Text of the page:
It is possible that they can have a completely normal, happy family life WITHOUT changing their family structure. And for all you know, she might be happy that now he has to kiss her ass for the next five years and let her go on as many “girls’ trips” as she wants out of his guilt. So while you may have your judgments (your “I would nevers” on the tip of your tongue) — the way to be a good friend is to be supportive of her. That way she’ll feel comfortable continuing the friendship; you won’t be a threat to her family. Her (hopefully) rehabilitating husband will welcome you into his wife’s life. And then, if one day she does want to leave, she’ll still have you to run to.
My friend Dana had an affair. She hurt her husband very badly, and frankly, I’m really upset with her. I don’t know if I can get past this, and I’m not sure what to do about this friendship. Opinions would be helpful here.
Let start with this: she didn’t cheat on YOU. Assuming it wasn’t your partner she was with, she didn’t betray YOU. You also don’t know what circumstances, marital or psychological, ignited her behavior. I knew a woman who fell in love with someone else. She carried on an affair.
She told me that she could stand in front of her husband naked doing the can-can, and he wouldn’t notice her. That certainly helps explain her behavior. Why is HER cheating worse than him making her feel invisible?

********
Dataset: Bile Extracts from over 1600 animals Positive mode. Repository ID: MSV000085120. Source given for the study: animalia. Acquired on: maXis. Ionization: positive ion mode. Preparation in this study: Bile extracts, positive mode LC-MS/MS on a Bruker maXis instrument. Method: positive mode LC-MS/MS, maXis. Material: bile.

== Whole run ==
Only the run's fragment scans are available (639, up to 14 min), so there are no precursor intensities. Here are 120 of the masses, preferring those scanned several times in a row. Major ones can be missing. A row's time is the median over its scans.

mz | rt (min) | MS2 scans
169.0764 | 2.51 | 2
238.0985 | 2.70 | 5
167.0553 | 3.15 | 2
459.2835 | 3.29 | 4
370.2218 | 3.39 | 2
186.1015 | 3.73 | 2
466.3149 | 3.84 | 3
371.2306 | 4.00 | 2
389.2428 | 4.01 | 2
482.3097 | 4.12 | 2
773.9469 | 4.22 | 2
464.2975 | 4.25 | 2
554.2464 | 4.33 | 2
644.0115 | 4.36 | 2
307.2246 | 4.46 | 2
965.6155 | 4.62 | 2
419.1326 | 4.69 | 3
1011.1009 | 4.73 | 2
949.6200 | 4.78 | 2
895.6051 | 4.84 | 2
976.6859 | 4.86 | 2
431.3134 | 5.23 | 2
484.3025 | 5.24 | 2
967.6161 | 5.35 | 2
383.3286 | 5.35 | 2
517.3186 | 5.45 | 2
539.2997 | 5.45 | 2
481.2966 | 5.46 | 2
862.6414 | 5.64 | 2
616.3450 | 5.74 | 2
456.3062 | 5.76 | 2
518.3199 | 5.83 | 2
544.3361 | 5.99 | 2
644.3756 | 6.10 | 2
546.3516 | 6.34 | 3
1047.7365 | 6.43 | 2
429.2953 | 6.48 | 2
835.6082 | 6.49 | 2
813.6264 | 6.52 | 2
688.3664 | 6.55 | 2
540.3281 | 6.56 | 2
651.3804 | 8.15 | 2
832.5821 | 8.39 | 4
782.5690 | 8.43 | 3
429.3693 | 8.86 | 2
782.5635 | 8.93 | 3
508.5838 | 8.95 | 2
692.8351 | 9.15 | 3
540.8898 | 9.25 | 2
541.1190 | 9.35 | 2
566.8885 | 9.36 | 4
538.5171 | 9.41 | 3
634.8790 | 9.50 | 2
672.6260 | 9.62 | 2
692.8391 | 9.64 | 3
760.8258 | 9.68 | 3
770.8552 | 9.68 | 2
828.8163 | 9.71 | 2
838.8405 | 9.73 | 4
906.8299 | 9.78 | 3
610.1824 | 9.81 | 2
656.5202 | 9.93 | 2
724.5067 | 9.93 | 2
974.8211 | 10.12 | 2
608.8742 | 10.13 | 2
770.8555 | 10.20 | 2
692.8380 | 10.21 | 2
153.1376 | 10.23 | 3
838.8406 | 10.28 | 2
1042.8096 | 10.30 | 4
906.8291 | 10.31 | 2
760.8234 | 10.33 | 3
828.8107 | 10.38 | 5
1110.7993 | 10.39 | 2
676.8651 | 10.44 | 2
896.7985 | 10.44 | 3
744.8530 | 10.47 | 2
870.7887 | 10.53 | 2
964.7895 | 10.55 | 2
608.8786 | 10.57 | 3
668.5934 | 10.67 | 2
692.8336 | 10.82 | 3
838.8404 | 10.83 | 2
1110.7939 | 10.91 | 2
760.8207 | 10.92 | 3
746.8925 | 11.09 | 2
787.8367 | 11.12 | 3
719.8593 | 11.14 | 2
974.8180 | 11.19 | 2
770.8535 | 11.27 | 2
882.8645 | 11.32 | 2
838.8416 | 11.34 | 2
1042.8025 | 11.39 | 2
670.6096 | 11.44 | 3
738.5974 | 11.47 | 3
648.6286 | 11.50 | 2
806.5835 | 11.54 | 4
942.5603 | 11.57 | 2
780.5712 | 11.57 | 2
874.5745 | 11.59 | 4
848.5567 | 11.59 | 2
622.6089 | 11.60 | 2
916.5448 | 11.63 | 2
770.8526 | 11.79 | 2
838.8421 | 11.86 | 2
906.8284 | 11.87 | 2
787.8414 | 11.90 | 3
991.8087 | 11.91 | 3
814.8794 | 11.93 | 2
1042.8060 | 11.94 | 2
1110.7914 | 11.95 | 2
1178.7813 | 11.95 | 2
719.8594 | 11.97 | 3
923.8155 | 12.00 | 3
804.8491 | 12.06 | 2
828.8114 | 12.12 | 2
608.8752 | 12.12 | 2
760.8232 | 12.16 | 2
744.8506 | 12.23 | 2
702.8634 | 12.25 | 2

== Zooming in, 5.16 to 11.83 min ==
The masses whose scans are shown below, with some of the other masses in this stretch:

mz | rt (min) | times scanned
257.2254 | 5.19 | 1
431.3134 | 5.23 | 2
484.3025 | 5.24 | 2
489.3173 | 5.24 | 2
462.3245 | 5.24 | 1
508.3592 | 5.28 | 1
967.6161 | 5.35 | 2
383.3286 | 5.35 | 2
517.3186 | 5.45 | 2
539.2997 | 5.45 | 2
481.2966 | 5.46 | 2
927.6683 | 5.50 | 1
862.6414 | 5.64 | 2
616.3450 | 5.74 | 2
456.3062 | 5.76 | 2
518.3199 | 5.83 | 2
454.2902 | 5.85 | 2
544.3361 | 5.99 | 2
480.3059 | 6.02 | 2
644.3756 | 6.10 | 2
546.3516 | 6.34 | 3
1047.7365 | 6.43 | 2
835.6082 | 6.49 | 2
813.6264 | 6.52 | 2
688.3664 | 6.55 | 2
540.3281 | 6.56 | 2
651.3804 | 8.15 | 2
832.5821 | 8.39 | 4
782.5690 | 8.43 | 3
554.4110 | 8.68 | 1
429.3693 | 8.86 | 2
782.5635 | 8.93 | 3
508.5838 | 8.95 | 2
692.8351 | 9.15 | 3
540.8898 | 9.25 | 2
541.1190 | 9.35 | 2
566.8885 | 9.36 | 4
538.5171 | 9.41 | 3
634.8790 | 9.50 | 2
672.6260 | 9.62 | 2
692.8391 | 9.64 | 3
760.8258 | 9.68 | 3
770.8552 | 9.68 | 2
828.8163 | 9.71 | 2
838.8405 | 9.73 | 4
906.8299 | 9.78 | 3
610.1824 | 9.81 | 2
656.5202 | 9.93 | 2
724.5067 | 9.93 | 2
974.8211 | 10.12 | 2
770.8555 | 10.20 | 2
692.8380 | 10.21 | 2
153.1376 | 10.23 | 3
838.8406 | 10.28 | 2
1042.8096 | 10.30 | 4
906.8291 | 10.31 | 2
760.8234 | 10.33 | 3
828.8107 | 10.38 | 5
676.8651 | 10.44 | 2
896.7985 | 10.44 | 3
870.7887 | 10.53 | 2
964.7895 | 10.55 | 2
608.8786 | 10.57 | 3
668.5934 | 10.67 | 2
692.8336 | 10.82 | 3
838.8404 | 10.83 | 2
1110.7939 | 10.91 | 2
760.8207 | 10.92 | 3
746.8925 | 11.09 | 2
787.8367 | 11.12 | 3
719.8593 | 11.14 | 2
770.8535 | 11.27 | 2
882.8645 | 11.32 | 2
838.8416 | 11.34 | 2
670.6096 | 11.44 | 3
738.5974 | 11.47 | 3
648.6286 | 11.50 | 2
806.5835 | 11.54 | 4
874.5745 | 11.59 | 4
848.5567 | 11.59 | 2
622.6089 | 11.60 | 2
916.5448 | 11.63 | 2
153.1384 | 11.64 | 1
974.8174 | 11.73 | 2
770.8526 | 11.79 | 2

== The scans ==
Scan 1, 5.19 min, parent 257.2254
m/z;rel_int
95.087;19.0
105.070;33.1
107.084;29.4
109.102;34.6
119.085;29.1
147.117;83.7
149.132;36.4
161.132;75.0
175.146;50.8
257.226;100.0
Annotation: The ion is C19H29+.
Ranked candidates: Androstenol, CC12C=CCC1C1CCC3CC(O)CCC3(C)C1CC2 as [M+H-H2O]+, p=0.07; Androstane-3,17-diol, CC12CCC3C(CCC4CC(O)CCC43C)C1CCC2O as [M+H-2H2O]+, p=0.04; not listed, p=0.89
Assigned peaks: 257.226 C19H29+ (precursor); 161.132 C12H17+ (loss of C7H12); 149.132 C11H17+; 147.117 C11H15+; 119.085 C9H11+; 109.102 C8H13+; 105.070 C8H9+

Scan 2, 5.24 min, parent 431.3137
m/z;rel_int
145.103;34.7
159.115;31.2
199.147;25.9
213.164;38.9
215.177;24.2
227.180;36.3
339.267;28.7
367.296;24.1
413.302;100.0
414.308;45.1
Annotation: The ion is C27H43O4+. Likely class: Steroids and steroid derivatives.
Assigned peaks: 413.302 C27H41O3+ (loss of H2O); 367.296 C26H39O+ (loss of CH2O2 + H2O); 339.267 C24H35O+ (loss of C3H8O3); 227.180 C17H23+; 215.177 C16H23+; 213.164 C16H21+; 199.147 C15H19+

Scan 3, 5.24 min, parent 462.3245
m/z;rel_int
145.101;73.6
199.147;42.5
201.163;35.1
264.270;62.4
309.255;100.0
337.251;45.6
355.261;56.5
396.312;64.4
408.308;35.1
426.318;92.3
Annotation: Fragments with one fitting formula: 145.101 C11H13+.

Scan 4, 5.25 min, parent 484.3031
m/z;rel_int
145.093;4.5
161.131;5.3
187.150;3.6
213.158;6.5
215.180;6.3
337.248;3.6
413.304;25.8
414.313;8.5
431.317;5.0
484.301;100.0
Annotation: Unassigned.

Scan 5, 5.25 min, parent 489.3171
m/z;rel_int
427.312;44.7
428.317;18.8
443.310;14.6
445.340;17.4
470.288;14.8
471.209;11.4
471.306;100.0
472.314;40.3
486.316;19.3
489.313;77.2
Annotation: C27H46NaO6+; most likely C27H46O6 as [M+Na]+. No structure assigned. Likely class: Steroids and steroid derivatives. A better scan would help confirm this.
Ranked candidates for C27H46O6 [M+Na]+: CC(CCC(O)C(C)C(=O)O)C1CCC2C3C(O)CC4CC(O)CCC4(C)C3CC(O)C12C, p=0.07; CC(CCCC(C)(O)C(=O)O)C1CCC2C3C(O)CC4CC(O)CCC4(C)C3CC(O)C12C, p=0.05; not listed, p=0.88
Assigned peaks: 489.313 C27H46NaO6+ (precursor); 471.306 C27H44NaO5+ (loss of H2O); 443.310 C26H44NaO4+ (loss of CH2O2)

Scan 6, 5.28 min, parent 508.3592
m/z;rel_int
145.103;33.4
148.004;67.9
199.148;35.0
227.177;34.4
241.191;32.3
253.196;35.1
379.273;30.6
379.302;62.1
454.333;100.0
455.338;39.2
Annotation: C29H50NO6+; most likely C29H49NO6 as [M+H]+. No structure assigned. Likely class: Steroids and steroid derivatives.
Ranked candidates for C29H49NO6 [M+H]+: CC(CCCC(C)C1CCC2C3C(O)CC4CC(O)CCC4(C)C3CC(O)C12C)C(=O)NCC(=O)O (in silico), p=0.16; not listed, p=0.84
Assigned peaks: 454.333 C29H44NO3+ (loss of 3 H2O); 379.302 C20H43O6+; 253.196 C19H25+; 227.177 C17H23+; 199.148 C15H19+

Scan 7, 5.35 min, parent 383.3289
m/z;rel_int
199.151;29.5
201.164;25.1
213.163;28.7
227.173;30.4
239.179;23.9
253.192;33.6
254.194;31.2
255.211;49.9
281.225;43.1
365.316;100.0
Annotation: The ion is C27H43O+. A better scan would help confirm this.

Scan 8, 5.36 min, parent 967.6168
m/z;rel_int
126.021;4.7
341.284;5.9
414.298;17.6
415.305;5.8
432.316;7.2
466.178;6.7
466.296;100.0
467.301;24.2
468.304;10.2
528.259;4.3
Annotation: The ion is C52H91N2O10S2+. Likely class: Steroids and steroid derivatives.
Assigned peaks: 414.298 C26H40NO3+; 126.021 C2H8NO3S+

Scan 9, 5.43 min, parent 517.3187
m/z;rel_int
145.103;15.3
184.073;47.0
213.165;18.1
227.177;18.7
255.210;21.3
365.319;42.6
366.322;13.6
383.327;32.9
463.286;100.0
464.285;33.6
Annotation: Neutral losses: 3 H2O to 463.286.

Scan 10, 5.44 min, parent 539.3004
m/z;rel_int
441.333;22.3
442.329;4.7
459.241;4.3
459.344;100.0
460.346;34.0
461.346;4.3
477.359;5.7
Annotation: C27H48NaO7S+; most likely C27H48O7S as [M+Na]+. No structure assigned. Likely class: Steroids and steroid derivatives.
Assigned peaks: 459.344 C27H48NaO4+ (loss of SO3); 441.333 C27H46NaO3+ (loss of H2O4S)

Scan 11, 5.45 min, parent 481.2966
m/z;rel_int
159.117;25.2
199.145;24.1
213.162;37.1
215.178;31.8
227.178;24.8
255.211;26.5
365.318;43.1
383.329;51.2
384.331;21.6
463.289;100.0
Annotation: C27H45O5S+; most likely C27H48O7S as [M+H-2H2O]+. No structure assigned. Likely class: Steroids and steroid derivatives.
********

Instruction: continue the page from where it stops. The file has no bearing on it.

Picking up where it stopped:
If we all lived in turn-of-the-century England, Puritanical times in America, or in some theocratic country, it wouldn’t matter what the mitigating circumstances were leading to adultery. It wouldn’t matter if the husband verbally abused his wife or ignored her … if she cheated, SHE was at fault. She might even be killed for it. But that’s certainly neither the culture nor the times we live in. Sometimes we get married for the wrong reasons. Sometimes we get married for the right ones, but then things go terribly wrong.
We live in a time when people are allowed to change drastically, to grow quickly, to have a second act, or even a third. And we live in a time and place where we have the freedom to decide for ourselves our own marital fate.
And while it would be lovely for everyone to go to therapy before they cheat, or divorce before they carry on with someone new, sometimes life is just more complicated than that. And only the people involved know what those many complications are.
We all struggle with something. Everyone of us has secrets, has vices. Some of what we struggle with is very, very public. And that sucks for the affected families, because on top of the actual transgressions, they have to deal with everyone’s opinion about it.
So consider this: What if the very thing you don’t want anyone to know about you became the very thing that everyone was talking about?
Imagine, then, that the people you thought were your very good friends left you.
The very last thing your friend deserves is your judgment or abandonment. Most of all, she is going to need your friendship to help her wade through the mess she is going to face.
Lisa Barr, Editor of GIRLilla Warfare: E.J. Gordon is a freelance writer, a regular contributor to GIRLillaWarfare, and “Sexpert”. Have any questions or topics that you would like her to address? Remember: No subject is taboo, and Anonymity is accepted. Contact E.J. at: EJGordon529@gmail.com.